This article is part of WCPO's Heroin Project: How Do We Respond?
Perilou Goddard is a professor of psychological science at Northern Kentucky University.
Our community continues to be devastated by the epidemic of heroin and other powerful opioid drugs like illicit fentanyl. Families are torn apart, young lives once full of promise end in death or disease.
We search for answers, from tougher penalties for those who sell opioids illegally to expanded access to medication-assisted treatment. Our quest is hampered by the deep stigma attached to opioid use disorder, which, like other forms of substance use disorders, is treated like a choice rather than a disease.
Many members of the public focus on the fact that people who use heroin or other opioid drugs choose to do so, and most of the time, they are correct when they’re talking about the initial use of the drug. But this scenario is too simple.
Scientific research shows us that many influences determine whether the initial drug use ends after a few experimentations or develops into a full-blown substance use disorder. One of the most important factors is whether people have other sources of satisfaction and happiness in their lives when the initial experimentation takes place.
While it’s true that addiction can strike both rich and poor, the odds of experimentation turning into addiction are higher when people have few other sources of pleasure in their lives. It’s no accident that the current opioid epidemic began in economically depressed rural and Rust Belt regions where educational opportunities and jobs were scarce.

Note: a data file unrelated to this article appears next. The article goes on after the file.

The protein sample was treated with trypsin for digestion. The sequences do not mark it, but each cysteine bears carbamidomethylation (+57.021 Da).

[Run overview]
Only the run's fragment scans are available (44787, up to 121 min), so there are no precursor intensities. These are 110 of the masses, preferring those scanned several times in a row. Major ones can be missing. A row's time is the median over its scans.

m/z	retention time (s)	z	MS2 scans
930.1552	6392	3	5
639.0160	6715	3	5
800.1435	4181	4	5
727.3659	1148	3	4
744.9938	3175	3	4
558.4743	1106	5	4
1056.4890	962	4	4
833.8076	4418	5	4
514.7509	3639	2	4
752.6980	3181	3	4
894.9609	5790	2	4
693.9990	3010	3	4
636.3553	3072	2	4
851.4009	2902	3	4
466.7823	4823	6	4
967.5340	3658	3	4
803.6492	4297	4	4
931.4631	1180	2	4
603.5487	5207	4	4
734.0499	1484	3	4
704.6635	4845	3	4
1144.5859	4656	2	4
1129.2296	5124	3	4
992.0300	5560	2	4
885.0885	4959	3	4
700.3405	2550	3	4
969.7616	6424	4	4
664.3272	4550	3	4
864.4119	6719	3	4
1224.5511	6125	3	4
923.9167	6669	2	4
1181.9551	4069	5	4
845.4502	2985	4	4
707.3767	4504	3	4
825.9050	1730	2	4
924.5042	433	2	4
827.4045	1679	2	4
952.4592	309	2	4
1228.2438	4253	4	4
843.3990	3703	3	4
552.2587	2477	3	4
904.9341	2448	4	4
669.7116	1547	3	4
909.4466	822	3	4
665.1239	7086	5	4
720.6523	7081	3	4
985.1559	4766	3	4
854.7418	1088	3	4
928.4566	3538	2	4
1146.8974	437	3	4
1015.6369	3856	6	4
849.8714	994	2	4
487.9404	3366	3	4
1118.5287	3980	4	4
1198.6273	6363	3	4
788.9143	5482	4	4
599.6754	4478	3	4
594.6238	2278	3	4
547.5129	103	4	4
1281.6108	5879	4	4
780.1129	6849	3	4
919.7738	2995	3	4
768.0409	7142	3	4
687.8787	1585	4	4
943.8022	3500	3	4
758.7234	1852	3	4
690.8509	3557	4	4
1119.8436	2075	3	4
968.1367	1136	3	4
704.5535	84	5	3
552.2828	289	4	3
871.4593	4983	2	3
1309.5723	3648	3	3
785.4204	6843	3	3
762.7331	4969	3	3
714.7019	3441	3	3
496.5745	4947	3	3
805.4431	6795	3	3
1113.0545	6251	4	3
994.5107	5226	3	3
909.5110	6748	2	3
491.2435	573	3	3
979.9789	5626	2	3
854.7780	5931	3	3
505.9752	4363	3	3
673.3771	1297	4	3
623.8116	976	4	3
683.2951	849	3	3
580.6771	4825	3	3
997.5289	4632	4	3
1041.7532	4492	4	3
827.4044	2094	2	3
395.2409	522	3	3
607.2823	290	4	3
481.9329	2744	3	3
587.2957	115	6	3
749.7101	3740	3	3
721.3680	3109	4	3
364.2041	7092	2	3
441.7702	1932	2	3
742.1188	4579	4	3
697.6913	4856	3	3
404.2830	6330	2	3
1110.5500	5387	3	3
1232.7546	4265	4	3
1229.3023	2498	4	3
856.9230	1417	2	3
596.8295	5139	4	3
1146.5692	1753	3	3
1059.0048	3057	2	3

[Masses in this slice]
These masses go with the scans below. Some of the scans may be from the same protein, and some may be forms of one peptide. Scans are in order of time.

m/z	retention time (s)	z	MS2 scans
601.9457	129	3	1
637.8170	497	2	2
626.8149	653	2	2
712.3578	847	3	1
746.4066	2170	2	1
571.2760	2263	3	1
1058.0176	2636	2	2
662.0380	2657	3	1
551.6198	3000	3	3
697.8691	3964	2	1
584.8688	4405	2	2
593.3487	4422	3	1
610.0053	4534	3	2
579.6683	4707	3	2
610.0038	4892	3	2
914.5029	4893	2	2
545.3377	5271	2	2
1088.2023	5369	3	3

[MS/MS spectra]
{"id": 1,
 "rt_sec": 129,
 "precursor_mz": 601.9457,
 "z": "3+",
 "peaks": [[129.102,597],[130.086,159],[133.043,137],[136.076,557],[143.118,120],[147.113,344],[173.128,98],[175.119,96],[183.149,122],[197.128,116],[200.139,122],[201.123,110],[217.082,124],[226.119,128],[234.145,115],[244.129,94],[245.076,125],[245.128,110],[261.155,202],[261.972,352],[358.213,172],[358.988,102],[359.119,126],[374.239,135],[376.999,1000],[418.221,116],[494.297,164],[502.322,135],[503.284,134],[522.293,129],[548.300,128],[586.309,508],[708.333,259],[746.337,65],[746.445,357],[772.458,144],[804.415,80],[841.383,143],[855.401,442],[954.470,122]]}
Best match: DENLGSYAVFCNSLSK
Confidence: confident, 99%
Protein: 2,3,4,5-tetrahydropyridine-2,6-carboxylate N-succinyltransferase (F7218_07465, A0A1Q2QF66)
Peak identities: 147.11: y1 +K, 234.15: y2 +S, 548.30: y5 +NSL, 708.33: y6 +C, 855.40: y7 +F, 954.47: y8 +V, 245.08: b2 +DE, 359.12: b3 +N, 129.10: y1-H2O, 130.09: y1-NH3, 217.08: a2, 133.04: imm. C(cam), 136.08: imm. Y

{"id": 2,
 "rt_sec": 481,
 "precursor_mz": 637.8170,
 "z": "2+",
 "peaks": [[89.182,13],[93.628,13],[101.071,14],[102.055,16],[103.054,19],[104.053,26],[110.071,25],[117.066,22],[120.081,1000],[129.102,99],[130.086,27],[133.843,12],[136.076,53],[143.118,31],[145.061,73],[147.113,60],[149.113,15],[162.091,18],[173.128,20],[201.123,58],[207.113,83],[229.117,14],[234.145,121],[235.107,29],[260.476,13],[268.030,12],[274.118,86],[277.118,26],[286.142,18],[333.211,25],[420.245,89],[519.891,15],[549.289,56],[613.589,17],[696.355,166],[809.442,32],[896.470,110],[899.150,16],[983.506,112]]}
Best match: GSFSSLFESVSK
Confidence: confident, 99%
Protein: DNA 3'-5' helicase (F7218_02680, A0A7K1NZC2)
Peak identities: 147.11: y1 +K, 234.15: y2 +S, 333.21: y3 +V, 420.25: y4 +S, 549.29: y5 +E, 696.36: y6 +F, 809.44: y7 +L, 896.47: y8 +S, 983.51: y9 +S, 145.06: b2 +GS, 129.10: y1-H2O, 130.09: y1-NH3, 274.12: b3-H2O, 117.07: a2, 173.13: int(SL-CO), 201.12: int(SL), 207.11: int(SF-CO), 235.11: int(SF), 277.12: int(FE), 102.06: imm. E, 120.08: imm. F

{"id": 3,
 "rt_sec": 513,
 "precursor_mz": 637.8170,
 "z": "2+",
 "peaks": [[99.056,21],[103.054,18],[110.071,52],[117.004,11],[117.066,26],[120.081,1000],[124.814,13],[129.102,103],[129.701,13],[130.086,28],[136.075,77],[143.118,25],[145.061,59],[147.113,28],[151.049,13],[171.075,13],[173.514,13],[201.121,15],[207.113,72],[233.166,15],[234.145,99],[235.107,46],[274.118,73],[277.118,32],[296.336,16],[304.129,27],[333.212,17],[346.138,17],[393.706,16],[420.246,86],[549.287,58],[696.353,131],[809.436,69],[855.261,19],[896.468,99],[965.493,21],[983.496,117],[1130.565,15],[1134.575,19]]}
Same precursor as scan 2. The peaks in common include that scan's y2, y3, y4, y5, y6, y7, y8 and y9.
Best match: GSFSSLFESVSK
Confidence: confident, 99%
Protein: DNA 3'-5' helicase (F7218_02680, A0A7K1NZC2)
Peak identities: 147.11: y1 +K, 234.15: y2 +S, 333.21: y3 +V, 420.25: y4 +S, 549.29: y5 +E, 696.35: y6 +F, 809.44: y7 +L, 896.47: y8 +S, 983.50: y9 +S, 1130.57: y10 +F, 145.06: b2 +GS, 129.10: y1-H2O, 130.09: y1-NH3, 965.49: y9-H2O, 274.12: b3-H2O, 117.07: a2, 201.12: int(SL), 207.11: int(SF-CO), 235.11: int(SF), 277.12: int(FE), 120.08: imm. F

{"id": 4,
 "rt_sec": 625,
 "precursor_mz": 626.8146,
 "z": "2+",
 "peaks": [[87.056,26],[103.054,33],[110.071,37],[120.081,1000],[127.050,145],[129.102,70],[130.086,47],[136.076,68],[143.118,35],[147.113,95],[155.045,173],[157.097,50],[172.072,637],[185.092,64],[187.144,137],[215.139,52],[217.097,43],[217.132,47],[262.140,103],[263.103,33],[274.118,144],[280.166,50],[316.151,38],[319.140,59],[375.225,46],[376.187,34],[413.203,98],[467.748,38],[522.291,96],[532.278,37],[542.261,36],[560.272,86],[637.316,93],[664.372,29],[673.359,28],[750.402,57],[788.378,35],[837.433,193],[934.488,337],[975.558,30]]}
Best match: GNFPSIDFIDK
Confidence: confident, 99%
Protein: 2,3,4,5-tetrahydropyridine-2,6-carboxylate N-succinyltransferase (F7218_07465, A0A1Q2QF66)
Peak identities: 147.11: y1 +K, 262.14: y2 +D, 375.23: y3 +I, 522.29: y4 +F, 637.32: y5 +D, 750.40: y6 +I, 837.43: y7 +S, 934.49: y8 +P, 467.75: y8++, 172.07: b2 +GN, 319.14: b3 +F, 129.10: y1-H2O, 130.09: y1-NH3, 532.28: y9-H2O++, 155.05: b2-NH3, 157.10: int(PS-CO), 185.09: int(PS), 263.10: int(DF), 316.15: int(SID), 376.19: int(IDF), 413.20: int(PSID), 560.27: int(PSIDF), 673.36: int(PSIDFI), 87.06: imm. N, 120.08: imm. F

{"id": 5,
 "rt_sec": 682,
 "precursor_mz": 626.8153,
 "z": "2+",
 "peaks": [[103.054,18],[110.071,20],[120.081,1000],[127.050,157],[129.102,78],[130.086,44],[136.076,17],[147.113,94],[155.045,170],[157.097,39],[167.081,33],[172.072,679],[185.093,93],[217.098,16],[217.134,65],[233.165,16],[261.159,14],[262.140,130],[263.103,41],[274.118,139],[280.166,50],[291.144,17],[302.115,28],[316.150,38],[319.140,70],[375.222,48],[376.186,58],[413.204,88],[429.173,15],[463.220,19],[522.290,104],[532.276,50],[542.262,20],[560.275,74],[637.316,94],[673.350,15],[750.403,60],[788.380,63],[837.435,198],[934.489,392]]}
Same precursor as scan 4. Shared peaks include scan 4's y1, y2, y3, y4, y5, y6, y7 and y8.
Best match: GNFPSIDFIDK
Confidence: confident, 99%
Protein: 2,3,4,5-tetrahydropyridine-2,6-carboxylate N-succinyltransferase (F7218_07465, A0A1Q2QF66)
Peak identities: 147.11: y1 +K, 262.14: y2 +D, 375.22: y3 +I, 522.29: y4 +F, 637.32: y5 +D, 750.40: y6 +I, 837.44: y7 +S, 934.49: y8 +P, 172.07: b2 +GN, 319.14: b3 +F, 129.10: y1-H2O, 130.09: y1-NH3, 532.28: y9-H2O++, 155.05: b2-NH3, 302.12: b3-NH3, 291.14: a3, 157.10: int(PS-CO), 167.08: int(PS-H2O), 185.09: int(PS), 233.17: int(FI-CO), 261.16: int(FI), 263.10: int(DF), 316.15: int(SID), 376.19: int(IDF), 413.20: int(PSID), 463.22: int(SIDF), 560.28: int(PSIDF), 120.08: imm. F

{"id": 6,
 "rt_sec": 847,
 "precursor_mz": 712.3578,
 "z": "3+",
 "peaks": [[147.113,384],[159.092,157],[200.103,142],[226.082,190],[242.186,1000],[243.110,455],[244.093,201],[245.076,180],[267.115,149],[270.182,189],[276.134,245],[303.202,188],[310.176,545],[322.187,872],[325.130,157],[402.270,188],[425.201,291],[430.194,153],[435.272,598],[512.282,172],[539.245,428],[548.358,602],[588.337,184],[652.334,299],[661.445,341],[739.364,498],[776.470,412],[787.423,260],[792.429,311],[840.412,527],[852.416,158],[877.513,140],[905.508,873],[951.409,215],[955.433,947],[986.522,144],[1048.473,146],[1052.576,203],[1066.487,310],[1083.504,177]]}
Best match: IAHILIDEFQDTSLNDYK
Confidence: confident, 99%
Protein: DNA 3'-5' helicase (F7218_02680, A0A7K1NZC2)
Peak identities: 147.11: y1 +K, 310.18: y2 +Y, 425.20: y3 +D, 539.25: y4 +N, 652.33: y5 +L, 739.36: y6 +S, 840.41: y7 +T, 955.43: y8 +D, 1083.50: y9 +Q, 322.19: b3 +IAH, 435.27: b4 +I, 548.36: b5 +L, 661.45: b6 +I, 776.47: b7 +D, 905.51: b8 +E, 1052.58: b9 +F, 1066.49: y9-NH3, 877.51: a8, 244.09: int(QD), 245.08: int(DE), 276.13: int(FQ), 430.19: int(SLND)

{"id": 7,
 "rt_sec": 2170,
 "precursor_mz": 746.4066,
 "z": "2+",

Another major factor is our genetic make-up: about 50 percent of the risk for addiction is programmed into our biology from the time we are conceived.
Our genetic risk for addiction combines with our environment to increase or decrease the likelihood that we’ll develop a substance use disorder. Experiencing adverse childhood experiences before age 18 is one of the most powerful environmental risk factors. According to the CDC, facing abuse, neglect, loss of a parent through divorce, death, or incarceration, or witnessing domestic violence, increases the risk of addiction and many other forms of chronic disease.
Scientists have discovered a dose-response relationship between adverse childhood experiences and later diseases: The more such experiences children have faced, the greater their risk for developing chronic diseases in adulthood, including substance use disorders.
Simply being in one’s teens or early 20s when the initial experimentation takes place is another powerful risk factor. Scientists now know that the prefrontal cortex, the part of the brain that helps us exercise good judgment and avoid risky behaviors, is not fully developed until we reach our mid-20s.
So, although the decision to try heroin or other dangerous opioids seems like a simple matter of choice, many elements that strongly influence the decision and its ultimate consequences are out of our control.
Young people aren’t responsible for their genes, economic opportunities, adverse childhood experiences, or the fact that their brains aren’t mature yet. Understanding the impact of these factors will help us see more clearly that addiction is a complex, chronic disease and not just a matter of bad choices.